Prolific though she was, Pearl S. Buck wasn’t known as a poet. She produced only a limited number of poems, collected for publication as a slender illustrated volume, Words of Love (1974). Her verses are brief and direct, offering fleeting glimpses of the author’s inner world. Here’s a description from Words of Love (John Day Company, 1974) and three poems:
Pearl S. Buck wrote no poetry for the public eye (though she permitted a few verses to appear in her biography). In her lifetime she published scores of novels short stories, and essays. Her poetry, however, was her private domain, and the verses she wrote — her Words of Love — were inscribed in her treasure book, the journal she kept for her most intimate words and thoughts. Read More→
The 1853 poem “To George Sand: A Desire” was a tribute by poet Elizabeth Barrett Browning to French author Amantine-Lucile-Aurore Dupin, better known by her pen name, George Sand. When this poem was published, Sand was nearly 50 years old (born in 1804), just two years older than Barrett Browning. But the poet considered Sand a model for boldness in writing and living.
Starting with the famous line, “Thou large-brained woman and large hearted man,” the poem acknowledges Sand’s dual nature, and how she managed to wed intellect and emotion in her writings. Barrett Browning purposefully attributed brains to the feminine in Sand, and heart to the masculine, upending gender stereotypes.
and her success as a woman breaking through the barriers of what was a decidedly masculine literary world. Women were kept out, and if they did manage to break in, were taken less seriously. Read More→
Of her first published collection, The Book of Repulsive Women (1915), Djuna Barnes said: “My first book of poems is a disgusting little item.” When, much later (1952) a publisher asked to reprint some of her early work, Barnes responded: “I feel it is a grave disservice to letters to reissue merely because one may have a name for later work — or for that unfortunately praised earlier work, or for the purpose of nostalgia or ‘history’ which might more happily be left interred.”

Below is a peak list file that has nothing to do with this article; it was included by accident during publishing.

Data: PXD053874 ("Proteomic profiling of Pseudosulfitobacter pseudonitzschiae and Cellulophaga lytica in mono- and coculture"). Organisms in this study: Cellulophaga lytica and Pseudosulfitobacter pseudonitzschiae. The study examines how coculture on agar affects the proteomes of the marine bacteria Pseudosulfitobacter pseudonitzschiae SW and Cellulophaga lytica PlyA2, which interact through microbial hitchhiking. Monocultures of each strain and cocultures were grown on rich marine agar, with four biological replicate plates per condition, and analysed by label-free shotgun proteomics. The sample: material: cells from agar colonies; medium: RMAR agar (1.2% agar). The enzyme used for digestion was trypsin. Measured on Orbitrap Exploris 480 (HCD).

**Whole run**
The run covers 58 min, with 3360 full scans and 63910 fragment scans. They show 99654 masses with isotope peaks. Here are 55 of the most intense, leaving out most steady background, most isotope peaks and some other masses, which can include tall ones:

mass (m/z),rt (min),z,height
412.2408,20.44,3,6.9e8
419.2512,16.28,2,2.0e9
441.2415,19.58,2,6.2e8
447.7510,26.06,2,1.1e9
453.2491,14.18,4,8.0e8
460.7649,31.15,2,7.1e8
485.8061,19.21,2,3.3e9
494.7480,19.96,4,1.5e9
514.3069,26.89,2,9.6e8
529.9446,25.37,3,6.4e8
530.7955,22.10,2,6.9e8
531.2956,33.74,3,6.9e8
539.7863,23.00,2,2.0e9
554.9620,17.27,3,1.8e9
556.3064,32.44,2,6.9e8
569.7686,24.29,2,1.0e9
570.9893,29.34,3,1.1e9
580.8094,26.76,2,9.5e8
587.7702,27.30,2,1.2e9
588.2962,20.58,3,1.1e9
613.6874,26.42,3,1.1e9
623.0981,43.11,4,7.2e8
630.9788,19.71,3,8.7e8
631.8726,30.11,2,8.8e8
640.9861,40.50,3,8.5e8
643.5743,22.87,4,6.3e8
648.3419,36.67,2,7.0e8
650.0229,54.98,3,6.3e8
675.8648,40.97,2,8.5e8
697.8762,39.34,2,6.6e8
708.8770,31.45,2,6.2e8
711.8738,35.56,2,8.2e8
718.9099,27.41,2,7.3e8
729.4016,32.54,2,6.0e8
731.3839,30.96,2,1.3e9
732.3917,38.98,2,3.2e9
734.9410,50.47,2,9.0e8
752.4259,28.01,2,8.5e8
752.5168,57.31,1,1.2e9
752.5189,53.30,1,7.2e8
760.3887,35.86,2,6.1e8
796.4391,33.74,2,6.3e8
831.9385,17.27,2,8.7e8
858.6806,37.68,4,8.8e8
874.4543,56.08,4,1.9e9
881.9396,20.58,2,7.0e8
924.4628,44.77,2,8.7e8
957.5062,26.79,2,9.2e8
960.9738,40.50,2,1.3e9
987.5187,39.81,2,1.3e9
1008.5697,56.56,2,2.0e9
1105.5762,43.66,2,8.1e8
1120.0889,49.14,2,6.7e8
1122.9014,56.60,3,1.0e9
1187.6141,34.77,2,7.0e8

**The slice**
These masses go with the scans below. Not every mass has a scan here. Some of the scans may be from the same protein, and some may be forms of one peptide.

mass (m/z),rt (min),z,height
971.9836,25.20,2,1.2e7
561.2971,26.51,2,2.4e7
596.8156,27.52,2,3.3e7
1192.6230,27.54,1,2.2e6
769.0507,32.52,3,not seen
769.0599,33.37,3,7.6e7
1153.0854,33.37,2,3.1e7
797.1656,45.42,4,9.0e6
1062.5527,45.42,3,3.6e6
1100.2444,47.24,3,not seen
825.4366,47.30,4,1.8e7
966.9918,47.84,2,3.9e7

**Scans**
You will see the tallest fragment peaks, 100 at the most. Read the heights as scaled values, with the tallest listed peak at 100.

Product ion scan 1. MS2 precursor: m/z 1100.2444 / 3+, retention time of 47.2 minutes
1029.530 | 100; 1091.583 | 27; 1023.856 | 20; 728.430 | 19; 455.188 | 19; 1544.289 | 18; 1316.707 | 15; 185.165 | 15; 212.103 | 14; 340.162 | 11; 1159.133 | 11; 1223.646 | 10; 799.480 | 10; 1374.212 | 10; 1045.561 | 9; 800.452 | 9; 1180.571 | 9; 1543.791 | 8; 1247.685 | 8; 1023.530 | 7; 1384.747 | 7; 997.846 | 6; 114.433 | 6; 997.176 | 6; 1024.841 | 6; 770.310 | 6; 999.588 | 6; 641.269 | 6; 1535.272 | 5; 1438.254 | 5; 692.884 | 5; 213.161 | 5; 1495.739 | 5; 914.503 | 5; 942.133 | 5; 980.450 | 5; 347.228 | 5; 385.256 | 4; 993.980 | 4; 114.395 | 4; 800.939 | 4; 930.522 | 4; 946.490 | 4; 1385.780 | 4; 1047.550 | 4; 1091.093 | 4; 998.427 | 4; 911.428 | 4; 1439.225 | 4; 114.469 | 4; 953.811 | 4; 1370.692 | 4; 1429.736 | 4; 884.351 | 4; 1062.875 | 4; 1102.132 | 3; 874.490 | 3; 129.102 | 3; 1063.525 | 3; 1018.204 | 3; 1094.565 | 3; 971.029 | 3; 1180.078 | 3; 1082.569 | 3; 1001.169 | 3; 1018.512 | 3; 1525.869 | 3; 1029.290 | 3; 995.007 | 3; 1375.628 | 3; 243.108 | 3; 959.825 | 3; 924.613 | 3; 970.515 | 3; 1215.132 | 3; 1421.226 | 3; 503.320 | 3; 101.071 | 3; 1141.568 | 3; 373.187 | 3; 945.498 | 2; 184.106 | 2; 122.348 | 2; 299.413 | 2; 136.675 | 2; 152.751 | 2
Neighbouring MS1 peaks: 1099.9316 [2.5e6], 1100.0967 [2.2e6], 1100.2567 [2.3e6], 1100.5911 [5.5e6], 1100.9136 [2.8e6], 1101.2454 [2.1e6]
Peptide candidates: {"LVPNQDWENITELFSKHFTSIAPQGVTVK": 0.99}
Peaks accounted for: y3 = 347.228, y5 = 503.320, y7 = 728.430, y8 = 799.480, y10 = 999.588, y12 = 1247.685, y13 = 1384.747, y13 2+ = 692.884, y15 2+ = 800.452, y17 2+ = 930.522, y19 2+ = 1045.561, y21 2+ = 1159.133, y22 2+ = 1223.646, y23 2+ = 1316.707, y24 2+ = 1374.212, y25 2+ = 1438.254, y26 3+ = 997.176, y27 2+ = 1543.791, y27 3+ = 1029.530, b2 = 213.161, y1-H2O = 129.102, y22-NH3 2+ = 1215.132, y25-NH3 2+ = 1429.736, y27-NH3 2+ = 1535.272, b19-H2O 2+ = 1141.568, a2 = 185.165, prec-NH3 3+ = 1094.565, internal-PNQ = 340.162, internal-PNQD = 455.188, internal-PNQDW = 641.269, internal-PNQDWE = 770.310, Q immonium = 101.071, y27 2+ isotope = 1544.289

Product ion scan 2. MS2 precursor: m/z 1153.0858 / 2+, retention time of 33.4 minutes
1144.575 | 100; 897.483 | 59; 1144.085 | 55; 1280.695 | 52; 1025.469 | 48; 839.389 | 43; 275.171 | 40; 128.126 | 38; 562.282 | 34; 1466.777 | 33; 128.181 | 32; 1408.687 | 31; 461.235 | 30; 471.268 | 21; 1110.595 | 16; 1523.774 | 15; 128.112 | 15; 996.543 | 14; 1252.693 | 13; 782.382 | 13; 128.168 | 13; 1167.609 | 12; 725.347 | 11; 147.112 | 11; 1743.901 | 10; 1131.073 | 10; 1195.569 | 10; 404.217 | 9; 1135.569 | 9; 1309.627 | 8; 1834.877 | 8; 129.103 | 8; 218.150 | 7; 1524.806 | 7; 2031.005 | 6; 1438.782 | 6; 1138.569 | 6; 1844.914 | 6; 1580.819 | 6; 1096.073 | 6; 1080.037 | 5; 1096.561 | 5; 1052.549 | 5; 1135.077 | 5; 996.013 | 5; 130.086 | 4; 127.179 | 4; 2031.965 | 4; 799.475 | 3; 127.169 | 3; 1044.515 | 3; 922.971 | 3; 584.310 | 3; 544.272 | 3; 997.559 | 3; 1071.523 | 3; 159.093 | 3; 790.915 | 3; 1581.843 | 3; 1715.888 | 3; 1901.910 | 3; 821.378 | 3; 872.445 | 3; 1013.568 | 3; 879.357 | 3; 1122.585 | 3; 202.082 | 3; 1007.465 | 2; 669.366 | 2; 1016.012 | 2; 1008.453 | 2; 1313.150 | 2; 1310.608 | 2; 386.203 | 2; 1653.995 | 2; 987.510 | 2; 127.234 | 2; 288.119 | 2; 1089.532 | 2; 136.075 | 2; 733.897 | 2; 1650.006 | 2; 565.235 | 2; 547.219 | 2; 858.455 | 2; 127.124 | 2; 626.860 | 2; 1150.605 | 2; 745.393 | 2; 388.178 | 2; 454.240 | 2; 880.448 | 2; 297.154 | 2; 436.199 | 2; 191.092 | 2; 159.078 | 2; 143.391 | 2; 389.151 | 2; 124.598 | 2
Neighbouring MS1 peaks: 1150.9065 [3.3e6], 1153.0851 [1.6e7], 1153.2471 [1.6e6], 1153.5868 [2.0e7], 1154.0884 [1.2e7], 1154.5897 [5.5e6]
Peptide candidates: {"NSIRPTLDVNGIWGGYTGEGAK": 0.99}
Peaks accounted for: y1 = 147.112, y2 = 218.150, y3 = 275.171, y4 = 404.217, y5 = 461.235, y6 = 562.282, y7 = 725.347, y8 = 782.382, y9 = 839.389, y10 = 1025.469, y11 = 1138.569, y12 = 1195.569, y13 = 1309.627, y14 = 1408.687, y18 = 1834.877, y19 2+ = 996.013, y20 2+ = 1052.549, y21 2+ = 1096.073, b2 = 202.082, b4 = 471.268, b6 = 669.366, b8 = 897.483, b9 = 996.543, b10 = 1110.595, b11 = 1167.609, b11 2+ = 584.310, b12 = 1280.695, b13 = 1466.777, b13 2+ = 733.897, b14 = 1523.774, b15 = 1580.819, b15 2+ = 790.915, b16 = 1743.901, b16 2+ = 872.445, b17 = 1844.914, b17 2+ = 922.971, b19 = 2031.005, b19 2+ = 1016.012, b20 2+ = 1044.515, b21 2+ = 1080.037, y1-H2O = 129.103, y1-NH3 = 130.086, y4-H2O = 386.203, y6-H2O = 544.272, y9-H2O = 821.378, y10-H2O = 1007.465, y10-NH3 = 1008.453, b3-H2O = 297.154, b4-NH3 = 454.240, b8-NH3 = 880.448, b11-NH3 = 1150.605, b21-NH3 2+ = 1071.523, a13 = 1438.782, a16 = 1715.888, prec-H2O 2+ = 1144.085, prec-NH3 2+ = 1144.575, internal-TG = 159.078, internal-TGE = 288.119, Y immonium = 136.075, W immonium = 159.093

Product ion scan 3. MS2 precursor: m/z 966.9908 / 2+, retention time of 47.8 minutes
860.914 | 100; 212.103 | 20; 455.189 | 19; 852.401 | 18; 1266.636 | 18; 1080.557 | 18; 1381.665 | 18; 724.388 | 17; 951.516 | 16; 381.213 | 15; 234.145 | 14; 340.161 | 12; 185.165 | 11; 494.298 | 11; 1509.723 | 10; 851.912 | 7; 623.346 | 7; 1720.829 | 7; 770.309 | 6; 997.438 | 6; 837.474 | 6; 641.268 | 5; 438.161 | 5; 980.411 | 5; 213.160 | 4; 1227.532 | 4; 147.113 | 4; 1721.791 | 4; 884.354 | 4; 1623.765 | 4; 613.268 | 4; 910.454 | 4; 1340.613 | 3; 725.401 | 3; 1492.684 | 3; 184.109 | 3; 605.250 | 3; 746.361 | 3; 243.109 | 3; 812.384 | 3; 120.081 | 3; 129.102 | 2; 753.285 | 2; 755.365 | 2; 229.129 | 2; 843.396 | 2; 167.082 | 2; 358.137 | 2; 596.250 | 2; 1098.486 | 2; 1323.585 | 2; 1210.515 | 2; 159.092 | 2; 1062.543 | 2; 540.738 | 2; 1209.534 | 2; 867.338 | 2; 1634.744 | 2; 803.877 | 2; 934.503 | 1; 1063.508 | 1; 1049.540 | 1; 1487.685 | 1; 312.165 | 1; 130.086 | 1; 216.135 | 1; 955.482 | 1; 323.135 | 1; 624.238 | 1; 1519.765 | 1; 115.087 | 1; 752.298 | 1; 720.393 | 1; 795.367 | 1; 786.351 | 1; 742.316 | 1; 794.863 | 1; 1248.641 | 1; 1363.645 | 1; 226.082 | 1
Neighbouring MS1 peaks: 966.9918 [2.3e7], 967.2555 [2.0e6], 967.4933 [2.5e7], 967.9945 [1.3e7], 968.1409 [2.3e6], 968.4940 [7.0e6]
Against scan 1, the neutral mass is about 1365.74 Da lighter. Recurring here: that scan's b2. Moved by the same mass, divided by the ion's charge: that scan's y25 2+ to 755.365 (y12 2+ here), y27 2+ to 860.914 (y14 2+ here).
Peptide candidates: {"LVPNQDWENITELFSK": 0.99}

Though only “Suicide” appeared in the Repulsive collection, the four other early poems by Djuna Barnes that follow illustrate the morbid voice that became a hallmark of her writing style. Though undated, these poems were from the period between 1910 – 1920. Illustrations by Djuna Barnes are from Ladies’ Almanack (1928). Read More→
Before attempting to publish novels, Charlotte Brontë undertook the task of finding a home for a collaborative book of poems by herself and her sisters, Anne and Emily Brontë. The latter is judged to be an adequate poet, but Emily Brontë’s poems have been acknowledged as the most moving and beautiful by the three sisters. The trio took masculine noms de plume (Charlotte, Emily, and Anne were Currer, Ellis, and Acton, respectively, and shared the surname Bell). The book, titled Currer, Ellis, and Acton Bell’s Poems was published (or one might more accurately say printed) in 1846 to absolutely no fanfare and humiliating sales of two copies. Still, the sisters were undaunted and soon after, though with much effort, found homes for their first novels.
Here are five of Emily Brontë’s soulful and beautiful poems.
Riches I hold in light esteem
March 1, 1841
Riches I hold in light esteem
And Love I laugh to scorn
And lust of Fame was but a dream
That vanished with the morn–
And if I pray, the only prayer
That moves my lips for me
Is – “Leave the heart that now I bear
And give me liberty.”
Yes, as my swift days near their goal
‘Tis all that I implore
Through life and death, a chainless soul
With courage to endure! Read More→
American Poet Amy Lowell (1874 – 1925) said of her works in vers libre (free verse) that its rhythms “have not been sufficiently plumbed, that there is in them a power of variation which has never yet been brought to the light of experiment.” About this particular piece, she wrote, “In ‘The Cremona Violin’ I have tried to give this flowing, changing rhythm to the parts in which the violin is being played. The effect is farther heightened, because the rest of the poem is written in the seven line Chaucerian stanza.” This poem was originally part of a collection titled Men, Women, and Ghosts (1919).
Frau Concert-Meister Altgelt shut the door.
A storm was rising, heavy gusts of wind
Swirled through the trees, and scattered leaves before
Her on the clean, flagged path. The sky behind
The distant town was black, and sharp defined
Against it shone the lines of roofs and towers,
Superimposed and flat like cardboard flowers. Read More→